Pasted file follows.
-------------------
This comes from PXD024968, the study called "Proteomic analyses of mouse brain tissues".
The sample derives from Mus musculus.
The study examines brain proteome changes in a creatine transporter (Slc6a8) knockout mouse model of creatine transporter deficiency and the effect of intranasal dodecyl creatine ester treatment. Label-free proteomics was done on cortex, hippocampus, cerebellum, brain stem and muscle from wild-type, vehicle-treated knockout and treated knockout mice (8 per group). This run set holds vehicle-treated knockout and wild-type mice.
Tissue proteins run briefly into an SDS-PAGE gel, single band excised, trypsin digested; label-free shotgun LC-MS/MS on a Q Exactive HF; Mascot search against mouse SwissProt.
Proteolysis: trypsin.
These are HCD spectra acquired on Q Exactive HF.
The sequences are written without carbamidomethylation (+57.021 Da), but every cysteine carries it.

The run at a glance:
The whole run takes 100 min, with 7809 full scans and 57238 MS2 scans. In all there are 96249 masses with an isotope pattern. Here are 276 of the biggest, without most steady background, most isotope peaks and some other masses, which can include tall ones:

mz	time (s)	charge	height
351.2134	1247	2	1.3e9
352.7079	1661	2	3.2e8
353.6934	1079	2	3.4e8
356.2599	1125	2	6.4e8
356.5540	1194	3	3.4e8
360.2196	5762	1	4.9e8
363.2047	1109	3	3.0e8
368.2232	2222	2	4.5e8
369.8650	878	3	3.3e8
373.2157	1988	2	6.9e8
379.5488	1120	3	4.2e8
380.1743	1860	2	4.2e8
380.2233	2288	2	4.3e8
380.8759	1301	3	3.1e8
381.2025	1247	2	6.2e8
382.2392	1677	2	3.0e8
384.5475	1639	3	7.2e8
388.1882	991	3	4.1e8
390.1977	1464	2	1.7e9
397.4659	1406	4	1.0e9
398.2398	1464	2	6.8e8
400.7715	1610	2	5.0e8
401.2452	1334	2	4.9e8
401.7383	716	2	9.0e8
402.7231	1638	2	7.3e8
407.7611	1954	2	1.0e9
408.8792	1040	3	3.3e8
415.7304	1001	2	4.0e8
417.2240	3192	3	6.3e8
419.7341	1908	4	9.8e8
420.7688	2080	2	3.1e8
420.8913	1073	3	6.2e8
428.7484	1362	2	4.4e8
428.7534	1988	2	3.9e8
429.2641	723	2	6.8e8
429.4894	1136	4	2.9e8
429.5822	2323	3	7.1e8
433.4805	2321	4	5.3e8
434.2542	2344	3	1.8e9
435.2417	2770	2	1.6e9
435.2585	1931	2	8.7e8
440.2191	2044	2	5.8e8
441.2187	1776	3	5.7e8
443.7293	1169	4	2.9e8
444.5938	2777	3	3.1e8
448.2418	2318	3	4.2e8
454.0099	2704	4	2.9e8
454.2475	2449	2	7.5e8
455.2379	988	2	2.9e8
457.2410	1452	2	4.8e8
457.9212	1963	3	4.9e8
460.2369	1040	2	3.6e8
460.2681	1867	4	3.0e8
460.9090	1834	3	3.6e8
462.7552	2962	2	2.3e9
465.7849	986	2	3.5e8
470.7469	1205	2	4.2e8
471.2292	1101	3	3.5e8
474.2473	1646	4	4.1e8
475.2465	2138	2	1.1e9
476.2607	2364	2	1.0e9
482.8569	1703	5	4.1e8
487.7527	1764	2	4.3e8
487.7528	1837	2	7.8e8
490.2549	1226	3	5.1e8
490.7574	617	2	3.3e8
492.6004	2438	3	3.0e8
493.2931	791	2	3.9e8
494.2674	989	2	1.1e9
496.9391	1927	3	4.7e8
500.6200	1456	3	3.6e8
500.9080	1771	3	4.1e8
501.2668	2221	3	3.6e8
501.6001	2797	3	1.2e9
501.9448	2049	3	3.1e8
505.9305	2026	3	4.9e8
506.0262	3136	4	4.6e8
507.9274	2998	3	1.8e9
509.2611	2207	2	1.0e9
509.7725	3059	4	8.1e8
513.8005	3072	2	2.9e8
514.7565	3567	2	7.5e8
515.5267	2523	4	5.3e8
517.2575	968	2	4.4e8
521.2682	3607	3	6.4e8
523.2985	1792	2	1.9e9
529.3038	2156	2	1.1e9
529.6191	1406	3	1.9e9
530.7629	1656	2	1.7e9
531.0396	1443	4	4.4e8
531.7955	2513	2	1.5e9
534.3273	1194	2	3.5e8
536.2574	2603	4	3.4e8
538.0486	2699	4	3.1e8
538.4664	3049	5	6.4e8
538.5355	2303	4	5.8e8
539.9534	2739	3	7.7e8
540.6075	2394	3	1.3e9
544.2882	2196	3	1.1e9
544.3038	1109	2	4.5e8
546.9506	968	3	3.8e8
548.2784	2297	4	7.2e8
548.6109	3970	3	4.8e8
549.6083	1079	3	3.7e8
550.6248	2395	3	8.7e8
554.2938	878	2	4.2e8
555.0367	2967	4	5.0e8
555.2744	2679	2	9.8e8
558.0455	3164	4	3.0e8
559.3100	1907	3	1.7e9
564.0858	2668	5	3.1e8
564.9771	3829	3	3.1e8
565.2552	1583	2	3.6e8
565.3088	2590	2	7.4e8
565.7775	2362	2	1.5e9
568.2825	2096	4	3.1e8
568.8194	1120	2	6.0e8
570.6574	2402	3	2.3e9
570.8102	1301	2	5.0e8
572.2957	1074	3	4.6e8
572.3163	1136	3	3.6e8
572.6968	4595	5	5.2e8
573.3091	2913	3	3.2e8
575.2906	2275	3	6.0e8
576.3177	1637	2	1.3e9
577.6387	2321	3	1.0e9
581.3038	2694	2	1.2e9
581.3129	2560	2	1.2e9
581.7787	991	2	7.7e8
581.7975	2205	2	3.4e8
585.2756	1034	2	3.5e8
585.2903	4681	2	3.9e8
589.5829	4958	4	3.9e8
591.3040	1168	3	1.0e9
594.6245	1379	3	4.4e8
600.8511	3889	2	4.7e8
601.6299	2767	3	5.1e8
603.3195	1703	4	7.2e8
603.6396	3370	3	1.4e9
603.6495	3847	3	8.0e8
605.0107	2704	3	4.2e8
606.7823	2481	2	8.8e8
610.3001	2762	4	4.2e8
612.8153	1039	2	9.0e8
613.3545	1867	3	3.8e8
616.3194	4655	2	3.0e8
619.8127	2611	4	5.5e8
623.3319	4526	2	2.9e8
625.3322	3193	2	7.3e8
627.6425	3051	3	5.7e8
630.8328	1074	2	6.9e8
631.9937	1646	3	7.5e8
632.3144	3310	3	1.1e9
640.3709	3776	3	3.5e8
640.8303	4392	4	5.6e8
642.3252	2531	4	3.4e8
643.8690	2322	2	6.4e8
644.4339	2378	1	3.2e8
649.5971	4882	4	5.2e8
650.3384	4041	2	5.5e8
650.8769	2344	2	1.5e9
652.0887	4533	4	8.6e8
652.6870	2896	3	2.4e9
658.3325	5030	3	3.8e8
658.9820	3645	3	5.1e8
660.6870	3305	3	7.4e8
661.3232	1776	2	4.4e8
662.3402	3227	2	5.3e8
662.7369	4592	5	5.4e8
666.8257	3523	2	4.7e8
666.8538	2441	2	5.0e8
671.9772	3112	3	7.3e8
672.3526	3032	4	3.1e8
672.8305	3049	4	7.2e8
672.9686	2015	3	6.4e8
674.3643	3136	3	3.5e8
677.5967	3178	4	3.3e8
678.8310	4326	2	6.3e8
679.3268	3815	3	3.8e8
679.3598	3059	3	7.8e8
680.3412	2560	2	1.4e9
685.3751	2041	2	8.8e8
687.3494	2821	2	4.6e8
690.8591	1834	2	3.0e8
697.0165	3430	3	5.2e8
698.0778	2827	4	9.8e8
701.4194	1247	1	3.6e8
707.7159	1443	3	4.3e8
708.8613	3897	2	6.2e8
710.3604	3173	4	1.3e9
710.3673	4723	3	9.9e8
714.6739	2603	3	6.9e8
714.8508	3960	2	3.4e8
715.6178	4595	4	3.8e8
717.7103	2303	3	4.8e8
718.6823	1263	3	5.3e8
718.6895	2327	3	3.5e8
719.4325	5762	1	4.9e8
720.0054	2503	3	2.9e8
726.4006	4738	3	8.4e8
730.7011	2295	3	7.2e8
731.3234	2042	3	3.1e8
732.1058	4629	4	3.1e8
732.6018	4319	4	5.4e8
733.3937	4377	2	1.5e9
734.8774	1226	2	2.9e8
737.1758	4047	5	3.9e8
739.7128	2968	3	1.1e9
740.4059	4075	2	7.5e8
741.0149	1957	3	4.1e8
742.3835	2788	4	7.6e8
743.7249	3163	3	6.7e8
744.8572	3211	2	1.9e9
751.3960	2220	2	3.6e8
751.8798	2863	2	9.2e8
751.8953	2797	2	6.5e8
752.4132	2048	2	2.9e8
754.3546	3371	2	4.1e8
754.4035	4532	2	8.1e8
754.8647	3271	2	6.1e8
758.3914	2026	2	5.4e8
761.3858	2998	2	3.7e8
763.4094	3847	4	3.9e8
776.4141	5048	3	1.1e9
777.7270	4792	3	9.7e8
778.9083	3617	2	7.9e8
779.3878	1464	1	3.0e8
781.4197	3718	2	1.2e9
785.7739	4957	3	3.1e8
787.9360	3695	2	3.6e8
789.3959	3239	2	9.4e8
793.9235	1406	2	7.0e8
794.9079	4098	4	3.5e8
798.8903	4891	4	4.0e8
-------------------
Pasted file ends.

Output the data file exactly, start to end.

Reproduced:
This comes from PXD024968, the study called "Proteomic analyses of mouse brain tissues".
The sample derives from Mus musculus.
The study examines brain proteome changes in a creatine transporter (Slc6a8) knockout mouse model of creatine transporter deficiency and the effect of intranasal dodecyl creatine ester treatment. Label-free proteomics was done on cortex, hippocampus, cerebellum, brain stem and muscle from wild-type, vehicle-treated knockout and treated knockout mice (8 per group). This run set holds vehicle-treated knockout and wild-type mice.
Tissue proteins run briefly into an SDS-PAGE gel, single band excised, trypsin digested; label-free shotgun LC-MS/MS on a Q Exactive HF; Mascot search against mouse SwissProt.
Proteolysis: trypsin.
These are HCD spectra acquired on Q Exactive HF.
The sequences are written without carbamidomethylation (+57.021 Da), but every cysteine carries it.

The run at a glance:
The whole run takes 100 min, with 7809 full scans and 57238 MS2 scans. In all there are 96249 masses with an isotope pattern. Here are 276 of the biggest, without most steady background, most isotope peaks and some other masses, which can include tall ones:

mz	time (s)	charge	height
351.2134	1247	2	1.3e9
352.7079	1661	2	3.2e8
353.6934	1079	2	3.4e8
356.2599	1125	2	6.4e8
356.5540	1194	3	3.4e8
360.2196	5762	1	4.9e8
363.2047	1109	3	3.0e8
368.2232	2222	2	4.5e8
369.8650	878	3	3.3e8
373.2157	1988	2	6.9e8
379.5488	1120	3	4.2e8
380.1743	1860	2	4.2e8
380.2233	2288	2	4.3e8
380.8759	1301	3	3.1e8
381.2025	1247	2	6.2e8
382.2392	1677	2	3.0e8
384.5475	1639	3	7.2e8
388.1882	991	3	4.1e8
390.1977	1464	2	1.7e9
397.4659	1406	4	1.0e9
398.2398	1464	2	6.8e8
400.7715	1610	2	5.0e8
401.2452	1334	2	4.9e8
401.7383	716	2	9.0e8
402.7231	1638	2	7.3e8
407.7611	1954	2	1.0e9
408.8792	1040	3	3.3e8
415.7304	1001	2	4.0e8
417.2240	3192	3	6.3e8
419.7341	1908	4	9.8e8
420.7688	2080	2	3.1e8
420.8913	1073	3	6.2e8
428.7484	1362	2	4.4e8
428.7534	1988	2	3.9e8
429.2641	723	2	6.8e8
429.4894	1136	4	2.9e8
429.5822	2323	3	7.1e8
433.4805	2321	4	5.3e8
434.2542	2344	3	1.8e9
435.2417	2770	2	1.6e9
435.2585	1931	2	8.7e8
440.2191	2044	2	5.8e8
441.2187	1776	3	5.7e8
443.7293	1169	4	2.9e8
444.5938	2777	3	3.1e8
448.2418	2318	3	4.2e8
454.0099	2704	4	2.9e8
454.2475	2449	2	7.5e8
455.2379	988	2	2.9e8
457.2410	1452	2	4.8e8
457.9212	1963	3	4.9e8
460.2369	1040	2	3.6e8
460.2681	1867	4	3.0e8
460.9090	1834	3	3.6e8
462.7552	2962	2	2.3e9
465.7849	986	2	3.5e8
470.7469	1205	2	4.2e8
471.2292	1101	3	3.5e8
474.2473	1646	4	4.1e8
475.2465	2138	2	1.1e9
476.2607	2364	2	1.0e9
482.8569	1703	5	4.1e8
487.7527	1764	2	4.3e8
487.7528	1837	2	7.8e8
490.2549	1226	3	5.1e8
490.7574	617	2	3.3e8
492.6004	2438	3	3.0e8
493.2931	791	2	3.9e8
494.2674	989	2	1.1e9
496.9391	1927	3	4.7e8
500.6200	1456	3	3.6e8
500.9080	1771	3	4.1e8
501.2668	2221	3	3.6e8
501.6001	2797	3	1.2e9
501.9448	2049	3	3.1e8
505.9305	2026	3	4.9e8
506.0262	3136	4	4.6e8
507.9274	2998	3	1.8e9
509.2611	2207	2	1.0e9
509.7725	3059	4	8.1e8
513.8005	3072	2	2.9e8
514.7565	3567	2	7.5e8
515.5267	2523	4	5.3e8
517.2575	968	2	4.4e8
521.2682	3607	3	6.4e8
523.2985	1792	2	1.9e9
529.3038	2156	2	1.1e9
529.6191	1406	3	1.9e9
530.7629	1656	2	1.7e9
531.0396	1443	4	4.4e8
531.7955	2513	2	1.5e9
534.3273	1194	2	3.5e8
536.2574	2603	4	3.4e8
538.0486	2699	4	3.1e8
538.4664	3049	5	6.4e8
538.5355	2303	4	5.8e8
539.9534	2739	3	7.7e8
540.6075	2394	3	1.3e9
544.2882	2196	3	1.1e9
544.3038	1109	2	4.5e8
546.9506	968	3	3.8e8
548.2784	2297	4	7.2e8
548.6109	3970	3	4.8e8
549.6083	1079	3	3.7e8
550.6248	2395	3	8.7e8
554.2938	878	2	4.2e8
555.0367	2967	4	5.0e8
555.2744	2679	2	9.8e8
558.0455	3164	4	3.0e8
559.3100	1907	3	1.7e9
564.0858	2668	5	3.1e8
564.9771	3829	3	3.1e8
565.2552	1583	2	3.6e8
565.3088	2590	2	7.4e8
565.7775	2362	2	1.5e9
568.2825	2096	4	3.1e8
568.8194	1120	2	6.0e8
570.6574	2402	3	2.3e9
570.8102	1301	2	5.0e8
572.2957	1074	3	4.6e8
572.3163	1136	3	3.6e8
572.6968	4595	5	5.2e8
573.3091	2913	3	3.2e8
575.2906	2275	3	6.0e8
576.3177	1637	2	1.3e9
577.6387	2321	3	1.0e9
581.3038	2694	2	1.2e9
581.3129	2560	2	1.2e9
581.7787	991	2	7.7e8
581.7975	2205	2	3.4e8
585.2756	1034	2	3.5e8
585.2903	4681	2	3.9e8
589.5829	4958	4	3.9e8
591.3040	1168	3	1.0e9
594.6245	1379	3	4.4e8
600.8511	3889	2	4.7e8
601.6299	2767	3	5.1e8
603.3195	1703	4	7.2e8
603.6396	3370	3	1.4e9
603.6495	3847	3	8.0e8
605.0107	2704	3	4.2e8
606.7823	2481	2	8.8e8
610.3001	2762	4	4.2e8
612.8153	1039	2	9.0e8
613.3545	1867	3	3.8e8
616.3194	4655	2	3.0e8
619.8127	2611	4	5.5e8
623.3319	4526	2	2.9e8
625.3322	3193	2	7.3e8
627.6425	3051	3	5.7e8
630.8328	1074	2	6.9e8
631.9937	1646	3	7.5e8
632.3144	3310	3	1.1e9
640.3709	3776	3	3.5e8
640.8303	4392	4	5.6e8
642.3252	2531	4	3.4e8
643.8690	2322	2	6.4e8
644.4339	2378	1	3.2e8
649.5971	4882	4	5.2e8
650.3384	4041	2	5.5e8
650.8769	2344	2	1.5e9
652.0887	4533	4	8.6e8
652.6870	2896	3	2.4e9
658.3325	5030	3	3.8e8
658.9820	3645	3	5.1e8
660.6870	3305	3	7.4e8
661.3232	1776	2	4.4e8
662.3402	3227	2	5.3e8
662.7369	4592	5	5.4e8
666.8257	3523	2	4.7e8
666.8538	2441	2	5.0e8
671.9772	3112	3	7.3e8
672.3526	3032	4	3.1e8
672.8305	3049	4	7.2e8
672.9686	2015	3	6.4e8
674.3643	3136	3	3.5e8
677.5967	3178	4	3.3e8
678.8310	4326	2	6.3e8
679.3268	3815	3	3.8e8
679.3598	3059	3	7.8e8
680.3412	2560	2	1.4e9
685.3751	2041	2	8.8e8
687.3494	2821	2	4.6e8
690.8591	1834	2	3.0e8
697.0165	3430	3	5.2e8
698.0778	2827	4	9.8e8
701.4194	1247	1	3.6e8
707.7159	1443	3	4.3e8
708.8613	3897	2	6.2e8
710.3604	3173	4	1.3e9
710.3673	4723	3	9.9e8
714.6739	2603	3	6.9e8
714.8508	3960	2	3.4e8
715.6178	4595	4	3.8e8
717.7103	2303	3	4.8e8
718.6823	1263	3	5.3e8
718.6895	2327	3	3.5e8
719.4325	5762	1	4.9e8
720.0054	2503	3	2.9e8
726.4006	4738	3	8.4e8
730.7011	2295	3	7.2e8
731.3234	2042	3	3.1e8
732.1058	4629	4	3.1e8
732.6018	4319	4	5.4e8
733.3937	4377	2	1.5e9
734.8774	1226	2	2.9e8
737.1758	4047	5	3.9e8
739.7128	2968	3	1.1e9
740.4059	4075	2	7.5e8
741.0149	1957	3	4.1e8
742.3835	2788	4	7.6e8
743.7249	3163	3	6.7e8
744.8572	3211	2	1.9e9
751.3960	2220	2	3.6e8
751.8798	2863	2	9.2e8
751.8953	2797	2	6.5e8
752.4132	2048	2	2.9e8
754.3546	3371	2	4.1e8
754.4035	4532	2	8.1e8
754.8647	3271	2	6.1e8
758.3914	2026	2	5.4e8
761.3858	2998	2	3.7e8
763.4094	3847	4	3.9e8
776.4141	5048	3	1.1e9
777.7270	4792	3	9.7e8
778.9083	3617	2	7.9e8
779.3878	1464	1	3.0e8
781.4197	3718	2	1.2e9
785.7739	4957	3	3.1e8
787.9360	3695	2	3.6e8
789.3959	3239	2	9.4e8
793.9235	1406	2	7.0e8
794.9079	4098	4	3.5e8
798.8903	4891	4	4.0e8